WEDNESDAY, Sept. 17, 2014 (HealthDay News) -- Scientists have developed a blood-cleansing device, called the "biospleen," that they say could potentially change the way the blood infection sepsis is treated.
Researchers at Harvard's Wyss Institute for Biologically Inspired Engineering said their device works outside the body like a dialysis machine, and can quickly filter bacteria, fungi and toxins out of patients' blood.
"Even with the best current treatments, sepsis patients are dying in intensive care units at least 30 percent of the time," Mike Super, a senior staff scientist at the Wyss Institute, said in an institute news release. "We need a new approach."
Sepsis, a life-threatening condition in which bacteria or fungi multiply in the blood, claims at least 8 million lives around the world each year. It's also the leading cause of hospital deaths.
Sepsis is currently treated with antibiotics, but it often progresses too quickly for this approach to work. The increasing prevalence of drug-resistant bacteria makes treating sepsis more difficult.
The researchers modeled their design after the human spleen, which removes pathogens (germs) and dead cells from the blood through a series of tiny interwoven blood channels.
The biospleen they created consists of two adjoining hollow channels connected by a series of slits. While one channel contains flowing blood, the other has a saline solution that removes the germs that pass through the slits.
The biospleen was first tested with infected human blood in a lab before being tested on rats. In just hours the biospleen filtered live and dead germs and the deadly toxins they release, the researchers reported Sept. 14 in Nature Medicine. The device also increased the survival of the rats with sepsis, the researchers said.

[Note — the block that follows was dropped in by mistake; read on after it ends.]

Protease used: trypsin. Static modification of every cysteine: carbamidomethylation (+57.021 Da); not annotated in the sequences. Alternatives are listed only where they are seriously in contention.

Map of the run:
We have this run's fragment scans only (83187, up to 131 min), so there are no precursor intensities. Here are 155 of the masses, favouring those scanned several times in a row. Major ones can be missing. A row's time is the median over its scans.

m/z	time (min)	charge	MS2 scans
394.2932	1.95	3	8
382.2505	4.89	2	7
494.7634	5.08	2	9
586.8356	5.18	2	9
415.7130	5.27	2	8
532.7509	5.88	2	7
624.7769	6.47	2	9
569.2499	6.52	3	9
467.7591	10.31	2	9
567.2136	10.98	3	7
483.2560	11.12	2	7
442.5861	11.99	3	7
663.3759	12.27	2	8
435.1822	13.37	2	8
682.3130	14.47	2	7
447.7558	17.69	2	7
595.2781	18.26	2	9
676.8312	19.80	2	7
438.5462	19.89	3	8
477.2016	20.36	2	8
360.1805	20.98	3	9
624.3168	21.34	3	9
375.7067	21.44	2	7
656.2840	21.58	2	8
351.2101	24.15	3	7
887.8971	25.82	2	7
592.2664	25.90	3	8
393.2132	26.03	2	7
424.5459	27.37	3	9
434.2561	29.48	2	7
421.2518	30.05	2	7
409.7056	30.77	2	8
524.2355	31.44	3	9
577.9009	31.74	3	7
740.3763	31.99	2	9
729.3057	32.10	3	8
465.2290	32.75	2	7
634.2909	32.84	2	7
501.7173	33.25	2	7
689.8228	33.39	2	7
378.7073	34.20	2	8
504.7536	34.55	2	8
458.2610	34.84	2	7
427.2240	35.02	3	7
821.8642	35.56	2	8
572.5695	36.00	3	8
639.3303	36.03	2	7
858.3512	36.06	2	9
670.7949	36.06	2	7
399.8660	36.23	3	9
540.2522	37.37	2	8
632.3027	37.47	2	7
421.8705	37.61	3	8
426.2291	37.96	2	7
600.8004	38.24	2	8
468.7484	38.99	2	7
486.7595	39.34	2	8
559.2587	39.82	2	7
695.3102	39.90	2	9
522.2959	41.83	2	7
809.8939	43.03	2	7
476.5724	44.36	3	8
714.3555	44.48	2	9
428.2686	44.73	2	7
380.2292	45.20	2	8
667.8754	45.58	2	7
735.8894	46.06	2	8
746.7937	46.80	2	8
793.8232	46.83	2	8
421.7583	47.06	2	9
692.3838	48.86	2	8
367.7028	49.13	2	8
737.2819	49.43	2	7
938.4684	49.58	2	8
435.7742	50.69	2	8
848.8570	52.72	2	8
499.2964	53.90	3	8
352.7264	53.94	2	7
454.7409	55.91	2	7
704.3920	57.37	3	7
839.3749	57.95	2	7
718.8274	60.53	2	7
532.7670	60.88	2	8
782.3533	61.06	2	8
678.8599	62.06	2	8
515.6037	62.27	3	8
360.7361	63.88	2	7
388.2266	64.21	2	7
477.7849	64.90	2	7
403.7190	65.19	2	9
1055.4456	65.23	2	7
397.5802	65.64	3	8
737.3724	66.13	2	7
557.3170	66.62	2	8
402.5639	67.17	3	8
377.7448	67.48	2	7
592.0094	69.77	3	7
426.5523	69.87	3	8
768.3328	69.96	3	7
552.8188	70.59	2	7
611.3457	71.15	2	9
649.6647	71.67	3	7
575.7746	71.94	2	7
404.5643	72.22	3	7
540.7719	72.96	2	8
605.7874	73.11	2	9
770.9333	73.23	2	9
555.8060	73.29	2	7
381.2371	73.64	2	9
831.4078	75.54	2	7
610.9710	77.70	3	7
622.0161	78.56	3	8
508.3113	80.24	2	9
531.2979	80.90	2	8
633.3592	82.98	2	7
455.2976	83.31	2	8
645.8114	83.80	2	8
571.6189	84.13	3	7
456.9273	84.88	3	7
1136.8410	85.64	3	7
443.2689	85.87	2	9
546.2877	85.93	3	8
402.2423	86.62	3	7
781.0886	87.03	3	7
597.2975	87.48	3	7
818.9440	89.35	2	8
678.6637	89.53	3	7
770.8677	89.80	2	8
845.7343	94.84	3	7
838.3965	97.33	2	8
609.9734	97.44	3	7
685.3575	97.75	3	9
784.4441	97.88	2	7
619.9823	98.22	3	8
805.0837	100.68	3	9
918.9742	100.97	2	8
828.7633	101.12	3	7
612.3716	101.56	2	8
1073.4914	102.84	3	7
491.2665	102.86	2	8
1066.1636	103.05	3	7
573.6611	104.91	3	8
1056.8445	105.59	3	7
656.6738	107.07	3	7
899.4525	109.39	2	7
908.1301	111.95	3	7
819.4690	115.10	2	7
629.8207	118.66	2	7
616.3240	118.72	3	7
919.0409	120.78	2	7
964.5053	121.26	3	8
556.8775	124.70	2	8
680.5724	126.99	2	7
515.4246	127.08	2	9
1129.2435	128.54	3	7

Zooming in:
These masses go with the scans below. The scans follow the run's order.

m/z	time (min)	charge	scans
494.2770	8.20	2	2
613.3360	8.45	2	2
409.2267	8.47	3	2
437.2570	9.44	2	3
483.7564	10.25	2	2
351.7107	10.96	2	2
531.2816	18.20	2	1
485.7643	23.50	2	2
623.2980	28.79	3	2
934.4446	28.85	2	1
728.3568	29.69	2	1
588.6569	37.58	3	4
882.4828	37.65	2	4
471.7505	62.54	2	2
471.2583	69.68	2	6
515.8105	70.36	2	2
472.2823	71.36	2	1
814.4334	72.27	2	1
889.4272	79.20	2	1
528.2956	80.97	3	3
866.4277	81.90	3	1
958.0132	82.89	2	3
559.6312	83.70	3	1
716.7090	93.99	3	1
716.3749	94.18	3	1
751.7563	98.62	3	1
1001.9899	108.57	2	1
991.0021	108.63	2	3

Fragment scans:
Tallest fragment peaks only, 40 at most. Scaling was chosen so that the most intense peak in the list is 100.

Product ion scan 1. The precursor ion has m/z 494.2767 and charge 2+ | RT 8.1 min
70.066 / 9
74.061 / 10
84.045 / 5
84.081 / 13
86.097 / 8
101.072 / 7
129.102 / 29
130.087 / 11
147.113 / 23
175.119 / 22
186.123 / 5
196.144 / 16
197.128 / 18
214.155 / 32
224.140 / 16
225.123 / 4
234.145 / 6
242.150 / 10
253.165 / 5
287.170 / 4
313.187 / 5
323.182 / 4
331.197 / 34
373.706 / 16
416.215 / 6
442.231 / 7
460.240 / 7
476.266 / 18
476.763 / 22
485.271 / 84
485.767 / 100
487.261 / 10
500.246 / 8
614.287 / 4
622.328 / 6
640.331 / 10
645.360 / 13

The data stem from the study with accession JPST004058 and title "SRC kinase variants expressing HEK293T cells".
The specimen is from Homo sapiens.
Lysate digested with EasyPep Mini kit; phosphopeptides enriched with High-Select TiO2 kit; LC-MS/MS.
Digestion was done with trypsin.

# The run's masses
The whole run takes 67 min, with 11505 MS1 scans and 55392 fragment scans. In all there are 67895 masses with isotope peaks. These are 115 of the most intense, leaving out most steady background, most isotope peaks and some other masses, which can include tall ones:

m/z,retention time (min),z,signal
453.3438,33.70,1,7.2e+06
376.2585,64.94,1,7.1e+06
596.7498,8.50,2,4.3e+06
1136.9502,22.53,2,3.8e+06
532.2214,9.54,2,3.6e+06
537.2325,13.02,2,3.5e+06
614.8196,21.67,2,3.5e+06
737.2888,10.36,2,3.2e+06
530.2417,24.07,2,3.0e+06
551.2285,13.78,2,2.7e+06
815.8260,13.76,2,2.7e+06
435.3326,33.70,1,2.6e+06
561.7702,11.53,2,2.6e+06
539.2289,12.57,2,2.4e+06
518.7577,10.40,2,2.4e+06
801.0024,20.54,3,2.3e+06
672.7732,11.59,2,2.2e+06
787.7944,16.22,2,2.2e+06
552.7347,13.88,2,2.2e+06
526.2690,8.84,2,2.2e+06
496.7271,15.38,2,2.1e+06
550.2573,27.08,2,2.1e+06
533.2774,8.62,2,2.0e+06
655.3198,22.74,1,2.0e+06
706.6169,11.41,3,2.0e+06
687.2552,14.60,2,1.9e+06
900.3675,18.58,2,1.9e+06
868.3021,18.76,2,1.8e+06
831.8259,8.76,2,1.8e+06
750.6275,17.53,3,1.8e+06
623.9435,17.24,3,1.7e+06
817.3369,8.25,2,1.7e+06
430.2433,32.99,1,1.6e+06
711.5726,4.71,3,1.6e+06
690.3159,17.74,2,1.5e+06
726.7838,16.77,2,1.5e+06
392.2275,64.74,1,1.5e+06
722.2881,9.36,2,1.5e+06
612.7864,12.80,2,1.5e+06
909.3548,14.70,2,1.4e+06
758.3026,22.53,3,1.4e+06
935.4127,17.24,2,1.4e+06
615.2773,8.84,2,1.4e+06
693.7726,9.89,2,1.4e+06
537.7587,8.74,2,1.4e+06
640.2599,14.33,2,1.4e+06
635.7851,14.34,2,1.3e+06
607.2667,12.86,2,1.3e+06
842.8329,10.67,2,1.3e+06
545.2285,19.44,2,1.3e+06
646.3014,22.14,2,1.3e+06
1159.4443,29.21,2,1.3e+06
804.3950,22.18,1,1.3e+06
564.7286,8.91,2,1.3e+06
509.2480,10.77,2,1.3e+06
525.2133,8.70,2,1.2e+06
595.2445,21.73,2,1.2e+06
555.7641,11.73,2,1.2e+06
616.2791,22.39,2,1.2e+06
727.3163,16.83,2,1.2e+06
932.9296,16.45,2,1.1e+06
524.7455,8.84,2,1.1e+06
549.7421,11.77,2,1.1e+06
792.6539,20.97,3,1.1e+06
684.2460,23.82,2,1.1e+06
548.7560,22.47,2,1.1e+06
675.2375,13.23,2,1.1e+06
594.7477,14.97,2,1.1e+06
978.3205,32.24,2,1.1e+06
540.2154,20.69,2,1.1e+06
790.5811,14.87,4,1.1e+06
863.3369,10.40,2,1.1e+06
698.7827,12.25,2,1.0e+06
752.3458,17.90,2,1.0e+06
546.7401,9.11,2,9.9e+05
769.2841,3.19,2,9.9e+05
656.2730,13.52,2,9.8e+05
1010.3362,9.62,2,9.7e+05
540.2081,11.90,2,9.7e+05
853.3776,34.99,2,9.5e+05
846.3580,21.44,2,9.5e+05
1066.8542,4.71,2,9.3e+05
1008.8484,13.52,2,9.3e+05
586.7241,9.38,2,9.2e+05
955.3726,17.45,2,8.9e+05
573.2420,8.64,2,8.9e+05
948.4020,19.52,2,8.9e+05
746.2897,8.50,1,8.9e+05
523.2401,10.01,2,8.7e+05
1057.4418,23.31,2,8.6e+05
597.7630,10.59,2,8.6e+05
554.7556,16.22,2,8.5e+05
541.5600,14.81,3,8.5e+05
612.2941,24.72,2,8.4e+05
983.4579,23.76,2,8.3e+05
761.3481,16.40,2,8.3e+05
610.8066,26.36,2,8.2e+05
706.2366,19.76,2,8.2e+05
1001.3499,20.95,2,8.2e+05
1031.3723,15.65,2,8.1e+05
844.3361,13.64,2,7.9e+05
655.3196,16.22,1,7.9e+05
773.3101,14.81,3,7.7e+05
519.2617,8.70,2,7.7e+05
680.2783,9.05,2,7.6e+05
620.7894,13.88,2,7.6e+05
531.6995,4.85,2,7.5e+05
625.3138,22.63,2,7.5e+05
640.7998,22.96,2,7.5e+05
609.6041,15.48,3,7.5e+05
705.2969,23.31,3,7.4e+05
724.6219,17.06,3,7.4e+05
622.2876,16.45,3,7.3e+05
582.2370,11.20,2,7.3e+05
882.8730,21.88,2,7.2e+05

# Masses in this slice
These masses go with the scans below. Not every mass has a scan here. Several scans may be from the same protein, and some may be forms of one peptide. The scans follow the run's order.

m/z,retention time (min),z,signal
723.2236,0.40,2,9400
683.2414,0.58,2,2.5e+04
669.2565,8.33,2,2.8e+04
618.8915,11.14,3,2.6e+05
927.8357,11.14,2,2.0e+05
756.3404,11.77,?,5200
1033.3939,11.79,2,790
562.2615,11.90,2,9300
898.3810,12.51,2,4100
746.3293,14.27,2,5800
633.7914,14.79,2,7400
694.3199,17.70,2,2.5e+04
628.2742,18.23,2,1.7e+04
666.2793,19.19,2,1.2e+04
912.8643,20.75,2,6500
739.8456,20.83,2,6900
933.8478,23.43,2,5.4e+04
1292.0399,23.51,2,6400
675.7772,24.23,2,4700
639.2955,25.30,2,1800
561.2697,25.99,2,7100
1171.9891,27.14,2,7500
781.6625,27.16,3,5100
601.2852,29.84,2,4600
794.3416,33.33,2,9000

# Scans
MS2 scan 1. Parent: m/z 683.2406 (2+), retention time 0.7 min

The human blood was filtered at a rate of about half a liter to one liter per hour, the study authors noted in the news release.
The rats involved in the study were infected with E. coli and other bacteria and toxins that are similar to human bloodstream infections. The researchers found that roughly 90 percent of the bacteria and toxins were removed from the rats' blood after five hours of filtering. While 90 percent of the treated rats survived, 14 percent of those in an untreated "control" group did not.
"We didn't have to kill the pathogens. We just captured and removed them," Super said in the news release.
Dr. Don Ingber, founding director of the Wyss Institute, said sepsis is a major medical threat, which is increasing because of antibiotic resistance. "We're excited by the biospleen because it potentially provides a way to treat patients quickly without having to wait days to identify the source of infection, and it works equally well with antibiotic-resistant organisms," Ingber said.
"We hope to move this towards human testing to advancing to large animal studies as quickly as possible," he added.
The U.S. Centers for Disease Control and Prevention has more about sepsis.